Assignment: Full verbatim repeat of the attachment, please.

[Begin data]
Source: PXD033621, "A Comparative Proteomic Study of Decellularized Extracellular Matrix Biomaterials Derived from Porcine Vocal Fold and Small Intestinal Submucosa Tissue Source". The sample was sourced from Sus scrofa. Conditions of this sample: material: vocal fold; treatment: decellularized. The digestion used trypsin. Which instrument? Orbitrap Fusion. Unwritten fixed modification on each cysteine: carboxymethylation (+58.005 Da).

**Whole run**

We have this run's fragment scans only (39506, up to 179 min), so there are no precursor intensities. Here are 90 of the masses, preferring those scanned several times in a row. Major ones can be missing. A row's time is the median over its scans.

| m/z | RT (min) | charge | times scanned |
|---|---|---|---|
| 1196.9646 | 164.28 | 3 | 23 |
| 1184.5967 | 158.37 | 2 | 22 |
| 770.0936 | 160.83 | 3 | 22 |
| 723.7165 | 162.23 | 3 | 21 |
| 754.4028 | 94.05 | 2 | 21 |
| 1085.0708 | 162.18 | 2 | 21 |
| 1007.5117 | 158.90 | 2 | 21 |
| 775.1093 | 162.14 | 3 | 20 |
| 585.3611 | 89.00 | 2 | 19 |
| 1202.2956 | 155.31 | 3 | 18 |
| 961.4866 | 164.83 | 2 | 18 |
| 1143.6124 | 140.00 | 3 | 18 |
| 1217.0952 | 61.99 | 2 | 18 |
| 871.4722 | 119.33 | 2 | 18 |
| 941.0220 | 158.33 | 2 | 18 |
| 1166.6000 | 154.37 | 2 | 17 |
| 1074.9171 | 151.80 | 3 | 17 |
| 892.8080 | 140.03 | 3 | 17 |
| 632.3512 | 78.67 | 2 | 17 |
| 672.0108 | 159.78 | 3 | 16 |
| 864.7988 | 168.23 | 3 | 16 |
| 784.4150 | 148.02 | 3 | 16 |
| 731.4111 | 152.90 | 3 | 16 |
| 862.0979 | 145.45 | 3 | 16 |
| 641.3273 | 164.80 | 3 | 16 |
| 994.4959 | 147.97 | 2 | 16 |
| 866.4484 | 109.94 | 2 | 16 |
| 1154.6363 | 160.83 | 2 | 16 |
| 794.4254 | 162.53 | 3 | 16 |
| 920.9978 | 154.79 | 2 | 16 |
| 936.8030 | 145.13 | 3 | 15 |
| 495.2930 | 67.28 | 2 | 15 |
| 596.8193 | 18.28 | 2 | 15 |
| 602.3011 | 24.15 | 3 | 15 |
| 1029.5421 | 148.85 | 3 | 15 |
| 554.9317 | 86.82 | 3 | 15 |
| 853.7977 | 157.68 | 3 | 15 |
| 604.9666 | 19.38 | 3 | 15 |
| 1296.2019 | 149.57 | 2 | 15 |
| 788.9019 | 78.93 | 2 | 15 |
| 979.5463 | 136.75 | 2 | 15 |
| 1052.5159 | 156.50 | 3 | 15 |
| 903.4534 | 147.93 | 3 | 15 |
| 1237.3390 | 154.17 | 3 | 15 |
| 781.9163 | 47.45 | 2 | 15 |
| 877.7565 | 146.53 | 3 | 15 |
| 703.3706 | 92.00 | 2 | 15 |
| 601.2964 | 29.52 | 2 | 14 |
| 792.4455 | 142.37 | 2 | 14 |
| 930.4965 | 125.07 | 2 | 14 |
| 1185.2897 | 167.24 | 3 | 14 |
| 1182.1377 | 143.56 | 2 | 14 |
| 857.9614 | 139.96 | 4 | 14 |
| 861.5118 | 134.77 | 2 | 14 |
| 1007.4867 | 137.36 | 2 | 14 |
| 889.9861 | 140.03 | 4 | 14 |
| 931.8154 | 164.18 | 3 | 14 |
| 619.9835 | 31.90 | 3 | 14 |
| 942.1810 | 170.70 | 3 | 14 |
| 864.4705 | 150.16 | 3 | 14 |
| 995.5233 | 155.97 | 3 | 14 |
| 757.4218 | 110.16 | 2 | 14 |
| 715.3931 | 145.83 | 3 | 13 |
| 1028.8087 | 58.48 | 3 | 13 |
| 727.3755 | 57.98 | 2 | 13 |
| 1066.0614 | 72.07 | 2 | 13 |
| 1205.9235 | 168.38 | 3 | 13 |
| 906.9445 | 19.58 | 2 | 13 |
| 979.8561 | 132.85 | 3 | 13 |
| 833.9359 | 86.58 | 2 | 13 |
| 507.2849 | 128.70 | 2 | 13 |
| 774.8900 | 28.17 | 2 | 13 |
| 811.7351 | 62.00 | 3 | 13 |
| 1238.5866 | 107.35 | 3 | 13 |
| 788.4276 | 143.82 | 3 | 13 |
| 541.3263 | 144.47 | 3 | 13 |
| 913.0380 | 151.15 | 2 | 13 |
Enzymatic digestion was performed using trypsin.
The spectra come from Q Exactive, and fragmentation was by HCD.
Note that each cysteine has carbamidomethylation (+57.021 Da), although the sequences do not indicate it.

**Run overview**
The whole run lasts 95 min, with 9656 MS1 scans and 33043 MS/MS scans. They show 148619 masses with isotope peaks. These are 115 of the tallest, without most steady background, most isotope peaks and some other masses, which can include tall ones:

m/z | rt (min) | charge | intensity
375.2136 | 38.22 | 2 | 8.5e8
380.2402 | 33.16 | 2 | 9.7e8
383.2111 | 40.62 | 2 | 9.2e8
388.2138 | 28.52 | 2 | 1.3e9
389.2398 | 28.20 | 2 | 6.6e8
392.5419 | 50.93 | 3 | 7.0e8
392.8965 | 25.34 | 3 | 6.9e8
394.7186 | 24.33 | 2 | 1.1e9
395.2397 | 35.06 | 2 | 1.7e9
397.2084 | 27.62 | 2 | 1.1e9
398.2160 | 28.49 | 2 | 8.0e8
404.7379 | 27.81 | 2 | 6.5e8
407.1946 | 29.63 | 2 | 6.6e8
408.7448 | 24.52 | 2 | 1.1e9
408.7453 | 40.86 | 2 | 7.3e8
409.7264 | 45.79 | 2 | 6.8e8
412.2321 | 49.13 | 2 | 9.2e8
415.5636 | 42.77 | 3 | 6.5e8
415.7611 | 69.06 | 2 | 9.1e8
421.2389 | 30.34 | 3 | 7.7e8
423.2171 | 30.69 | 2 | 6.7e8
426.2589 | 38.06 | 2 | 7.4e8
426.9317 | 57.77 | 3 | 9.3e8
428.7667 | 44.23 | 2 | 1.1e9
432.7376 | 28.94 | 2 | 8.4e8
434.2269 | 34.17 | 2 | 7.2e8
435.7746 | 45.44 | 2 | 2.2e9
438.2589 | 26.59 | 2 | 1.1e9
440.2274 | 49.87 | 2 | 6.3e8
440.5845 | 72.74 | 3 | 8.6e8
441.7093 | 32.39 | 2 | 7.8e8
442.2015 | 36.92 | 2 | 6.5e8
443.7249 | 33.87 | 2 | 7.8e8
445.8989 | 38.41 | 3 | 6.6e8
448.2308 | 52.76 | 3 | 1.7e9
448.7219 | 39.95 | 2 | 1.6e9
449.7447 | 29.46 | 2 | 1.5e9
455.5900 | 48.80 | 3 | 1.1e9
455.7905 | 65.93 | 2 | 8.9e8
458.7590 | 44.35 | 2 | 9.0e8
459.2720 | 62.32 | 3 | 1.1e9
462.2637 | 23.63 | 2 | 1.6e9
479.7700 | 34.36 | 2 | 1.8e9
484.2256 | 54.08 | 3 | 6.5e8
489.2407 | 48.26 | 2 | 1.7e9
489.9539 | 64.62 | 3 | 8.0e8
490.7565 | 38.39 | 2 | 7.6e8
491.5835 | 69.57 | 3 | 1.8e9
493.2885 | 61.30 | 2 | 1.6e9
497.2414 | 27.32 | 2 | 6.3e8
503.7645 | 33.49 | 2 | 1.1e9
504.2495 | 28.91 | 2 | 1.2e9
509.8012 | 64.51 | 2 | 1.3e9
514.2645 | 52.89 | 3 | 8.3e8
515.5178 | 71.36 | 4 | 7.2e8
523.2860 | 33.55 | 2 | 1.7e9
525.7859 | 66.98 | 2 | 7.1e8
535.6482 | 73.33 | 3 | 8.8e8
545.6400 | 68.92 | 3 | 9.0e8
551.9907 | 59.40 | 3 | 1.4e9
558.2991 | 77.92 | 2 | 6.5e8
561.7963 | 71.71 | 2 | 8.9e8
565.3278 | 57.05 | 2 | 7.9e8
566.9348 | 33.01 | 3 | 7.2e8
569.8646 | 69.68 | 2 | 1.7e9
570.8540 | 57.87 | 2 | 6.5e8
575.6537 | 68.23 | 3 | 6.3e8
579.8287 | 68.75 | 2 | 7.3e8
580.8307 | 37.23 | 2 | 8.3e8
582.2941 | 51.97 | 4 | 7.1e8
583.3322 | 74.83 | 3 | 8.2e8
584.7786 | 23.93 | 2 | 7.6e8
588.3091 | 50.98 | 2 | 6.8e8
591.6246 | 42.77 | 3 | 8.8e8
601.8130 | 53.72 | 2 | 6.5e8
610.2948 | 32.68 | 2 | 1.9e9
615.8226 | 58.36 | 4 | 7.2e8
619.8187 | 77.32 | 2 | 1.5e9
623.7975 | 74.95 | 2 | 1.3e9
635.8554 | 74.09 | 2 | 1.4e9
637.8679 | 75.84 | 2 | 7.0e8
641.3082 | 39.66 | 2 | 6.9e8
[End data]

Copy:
Source: PXD033621, "A Comparative Proteomic Study of Decellularized Extracellular Matrix Biomaterials Derived from Porcine Vocal Fold and Small Intestinal Submucosa Tissue Source". The sample was sourced from Sus scrofa. Conditions of this sample: material: vocal fold; treatment: decellularized. The digestion used trypsin. Which instrument? Orbitrap Fusion. Unwritten fixed modification on each cysteine: carboxymethylation (+58.005 Da).

**Whole run**

We have this run's fragment scans only (39506, up to 179 min), so there are no precursor intensities. Here are 90 of the masses, preferring those scanned several times in a row. Major ones can be missing. A row's time is the median over its scans.

| m/z | RT (min) | charge | times scanned |
|---|---|---|---|
| 1196.9646 | 164.28 | 3 | 23 |
| 1184.5967 | 158.37 | 2 | 22 |
| 770.0936 | 160.83 | 3 | 22 |
| 723.7165 | 162.23 | 3 | 21 |
| 754.4028 | 94.05 | 2 | 21 |
| 1085.0708 | 162.18 | 2 | 21 |
| 1007.5117 | 158.90 | 2 | 21 |
| 775.1093 | 162.14 | 3 | 20 |
| 585.3611 | 89.00 | 2 | 19 |
| 1202.2956 | 155.31 | 3 | 18 |
| 961.4866 | 164.83 | 2 | 18 |
| 1143.6124 | 140.00 | 3 | 18 |
| 1217.0952 | 61.99 | 2 | 18 |
| 871.4722 | 119.33 | 2 | 18 |
| 941.0220 | 158.33 | 2 | 18 |
| 1166.6000 | 154.37 | 2 | 17 |
| 1074.9171 | 151.80 | 3 | 17 |
| 892.8080 | 140.03 | 3 | 17 |
| 632.3512 | 78.67 | 2 | 17 |
| 672.0108 | 159.78 | 3 | 16 |
| 864.7988 | 168.23 | 3 | 16 |
| 784.4150 | 148.02 | 3 | 16 |
| 731.4111 | 152.90 | 3 | 16 |
| 862.0979 | 145.45 | 3 | 16 |
| 641.3273 | 164.80 | 3 | 16 |
| 994.4959 | 147.97 | 2 | 16 |
| 866.4484 | 109.94 | 2 | 16 |
| 1154.6363 | 160.83 | 2 | 16 |
| 794.4254 | 162.53 | 3 | 16 |
| 920.9978 | 154.79 | 2 | 16 |
| 936.8030 | 145.13 | 3 | 15 |
| 495.2930 | 67.28 | 2 | 15 |
| 596.8193 | 18.28 | 2 | 15 |
| 602.3011 | 24.15 | 3 | 15 |
| 1029.5421 | 148.85 | 3 | 15 |
| 554.9317 | 86.82 | 3 | 15 |
| 853.7977 | 157.68 | 3 | 15 |
| 604.9666 | 19.38 | 3 | 15 |
| 1296.2019 | 149.57 | 2 | 15 |
| 788.9019 | 78.93 | 2 | 15 |
| 979.5463 | 136.75 | 2 | 15 |
| 1052.5159 | 156.50 | 3 | 15 |
| 903.4534 | 147.93 | 3 | 15 |
| 1237.3390 | 154.17 | 3 | 15 |
| 781.9163 | 47.45 | 2 | 15 |
| 877.7565 | 146.53 | 3 | 15 |
| 703.3706 | 92.00 | 2 | 15 |
| 601.2964 | 29.52 | 2 | 14 |
| 792.4455 | 142.37 | 2 | 14 |
| 930.4965 | 125.07 | 2 | 14 |
| 1185.2897 | 167.24 | 3 | 14 |
| 1182.1377 | 143.56 | 2 | 14 |
| 857.9614 | 139.96 | 4 | 14 |
| 861.5118 | 134.77 | 2 | 14 |
| 1007.4867 | 137.36 | 2 | 14 |
| 889.9861 | 140.03 | 4 | 14 |
| 931.8154 | 164.18 | 3 | 14 |
| 619.9835 | 31.90 | 3 | 14 |
| 942.1810 | 170.70 | 3 | 14 |
| 864.4705 | 150.16 | 3 | 14 |
| 995.5233 | 155.97 | 3 | 14 |
| 757.4218 | 110.16 | 2 | 14 |
| 715.3931 | 145.83 | 3 | 13 |
| 1028.8087 | 58.48 | 3 | 13 |
| 727.3755 | 57.98 | 2 | 13 |
| 1066.0614 | 72.07 | 2 | 13 |
| 1205.9235 | 168.38 | 3 | 13 |
| 906.9445 | 19.58 | 2 | 13 |
| 979.8561 | 132.85 | 3 | 13 |
| 833.9359 | 86.58 | 2 | 13 |
| 507.2849 | 128.70 | 2 | 13 |
| 774.8900 | 28.17 | 2 | 13 |
| 811.7351 | 62.00 | 3 | 13 |
| 1238.5866 | 107.35 | 3 | 13 |
| 788.4276 | 143.82 | 3 | 13 |
| 541.3263 | 144.47 | 3 | 13 |
| 913.0380 | 151.15 | 2 | 13 |
Enzymatic digestion was performed using trypsin.
The spectra come from Q Exactive, and fragmentation was by HCD.
Note that each cysteine has carbamidomethylation (+57.021 Da), although the sequences do not indicate it.

**Run overview**
The whole run lasts 95 min, with 9656 MS1 scans and 33043 MS/MS scans. They show 148619 masses with isotope peaks. These are 115 of the tallest, without most steady background, most isotope peaks and some other masses, which can include tall ones:

m/z | rt (min) | charge | intensity
375.2136 | 38.22 | 2 | 8.5e8
380.2402 | 33.16 | 2 | 9.7e8
383.2111 | 40.62 | 2 | 9.2e8
388.2138 | 28.52 | 2 | 1.3e9
389.2398 | 28.20 | 2 | 6.6e8
392.5419 | 50.93 | 3 | 7.0e8
392.8965 | 25.34 | 3 | 6.9e8
394.7186 | 24.33 | 2 | 1.1e9
395.2397 | 35.06 | 2 | 1.7e9
397.2084 | 27.62 | 2 | 1.1e9
398.2160 | 28.49 | 2 | 8.0e8
404.7379 | 27.81 | 2 | 6.5e8
407.1946 | 29.63 | 2 | 6.6e8
408.7448 | 24.52 | 2 | 1.1e9
408.7453 | 40.86 | 2 | 7.3e8
409.7264 | 45.79 | 2 | 6.8e8
412.2321 | 49.13 | 2 | 9.2e8
415.5636 | 42.77 | 3 | 6.5e8
415.7611 | 69.06 | 2 | 9.1e8
421.2389 | 30.34 | 3 | 7.7e8
423.2171 | 30.69 | 2 | 6.7e8
426.2589 | 38.06 | 2 | 7.4e8
426.9317 | 57.77 | 3 | 9.3e8
428.7667 | 44.23 | 2 | 1.1e9
432.7376 | 28.94 | 2 | 8.4e8
434.2269 | 34.17 | 2 | 7.2e8
435.7746 | 45.44 | 2 | 2.2e9
438.2589 | 26.59 | 2 | 1.1e9
440.2274 | 49.87 | 2 | 6.3e8
440.5845 | 72.74 | 3 | 8.6e8
441.7093 | 32.39 | 2 | 7.8e8
442.2015 | 36.92 | 2 | 6.5e8
443.7249 | 33.87 | 2 | 7.8e8
445.8989 | 38.41 | 3 | 6.6e8
448.2308 | 52.76 | 3 | 1.7e9
448.7219 | 39.95 | 2 | 1.6e9
449.7447 | 29.46 | 2 | 1.5e9
455.5900 | 48.80 | 3 | 1.1e9
455.7905 | 65.93 | 2 | 8.9e8
458.7590 | 44.35 | 2 | 9.0e8
459.2720 | 62.32 | 3 | 1.1e9
462.2637 | 23.63 | 2 | 1.6e9
479.7700 | 34.36 | 2 | 1.8e9
484.2256 | 54.08 | 3 | 6.5e8
489.2407 | 48.26 | 2 | 1.7e9
489.9539 | 64.62 | 3 | 8.0e8
490.7565 | 38.39 | 2 | 7.6e8
491.5835 | 69.57 | 3 | 1.8e9
493.2885 | 61.30 | 2 | 1.6e9
497.2414 | 27.32 | 2 | 6.3e8
503.7645 | 33.49 | 2 | 1.1e9
504.2495 | 28.91 | 2 | 1.2e9
509.8012 | 64.51 | 2 | 1.3e9
514.2645 | 52.89 | 3 | 8.3e8
515.5178 | 71.36 | 4 | 7.2e8
523.2860 | 33.55 | 2 | 1.7e9
525.7859 | 66.98 | 2 | 7.1e8
535.6482 | 73.33 | 3 | 8.8e8
545.6400 | 68.92 | 3 | 9.0e8
551.9907 | 59.40 | 3 | 1.4e9
558.2991 | 77.92 | 2 | 6.5e8
561.7963 | 71.71 | 2 | 8.9e8
565.3278 | 57.05 | 2 | 7.9e8
566.9348 | 33.01 | 3 | 7.2e8
569.8646 | 69.68 | 2 | 1.7e9
570.8540 | 57.87 | 2 | 6.5e8
575.6537 | 68.23 | 3 | 6.3e8
579.8287 | 68.75 | 2 | 7.3e8
580.8307 | 37.23 | 2 | 8.3e8
582.2941 | 51.97 | 4 | 7.1e8
583.3322 | 74.83 | 3 | 8.2e8
584.7786 | 23.93 | 2 | 7.6e8
588.3091 | 50.98 | 2 | 6.8e8
591.6246 | 42.77 | 3 | 8.8e8
601.8130 | 53.72 | 2 | 6.5e8
610.2948 | 32.68 | 2 | 1.9e9
615.8226 | 58.36 | 4 | 7.2e8
619.8187 | 77.32 | 2 | 1.5e9
623.7975 | 74.95 | 2 | 1.3e9
635.8554 | 74.09 | 2 | 1.4e9
637.8679 | 75.84 | 2 | 7.0e8
641.3082 | 39.66 | 2 | 6.9e8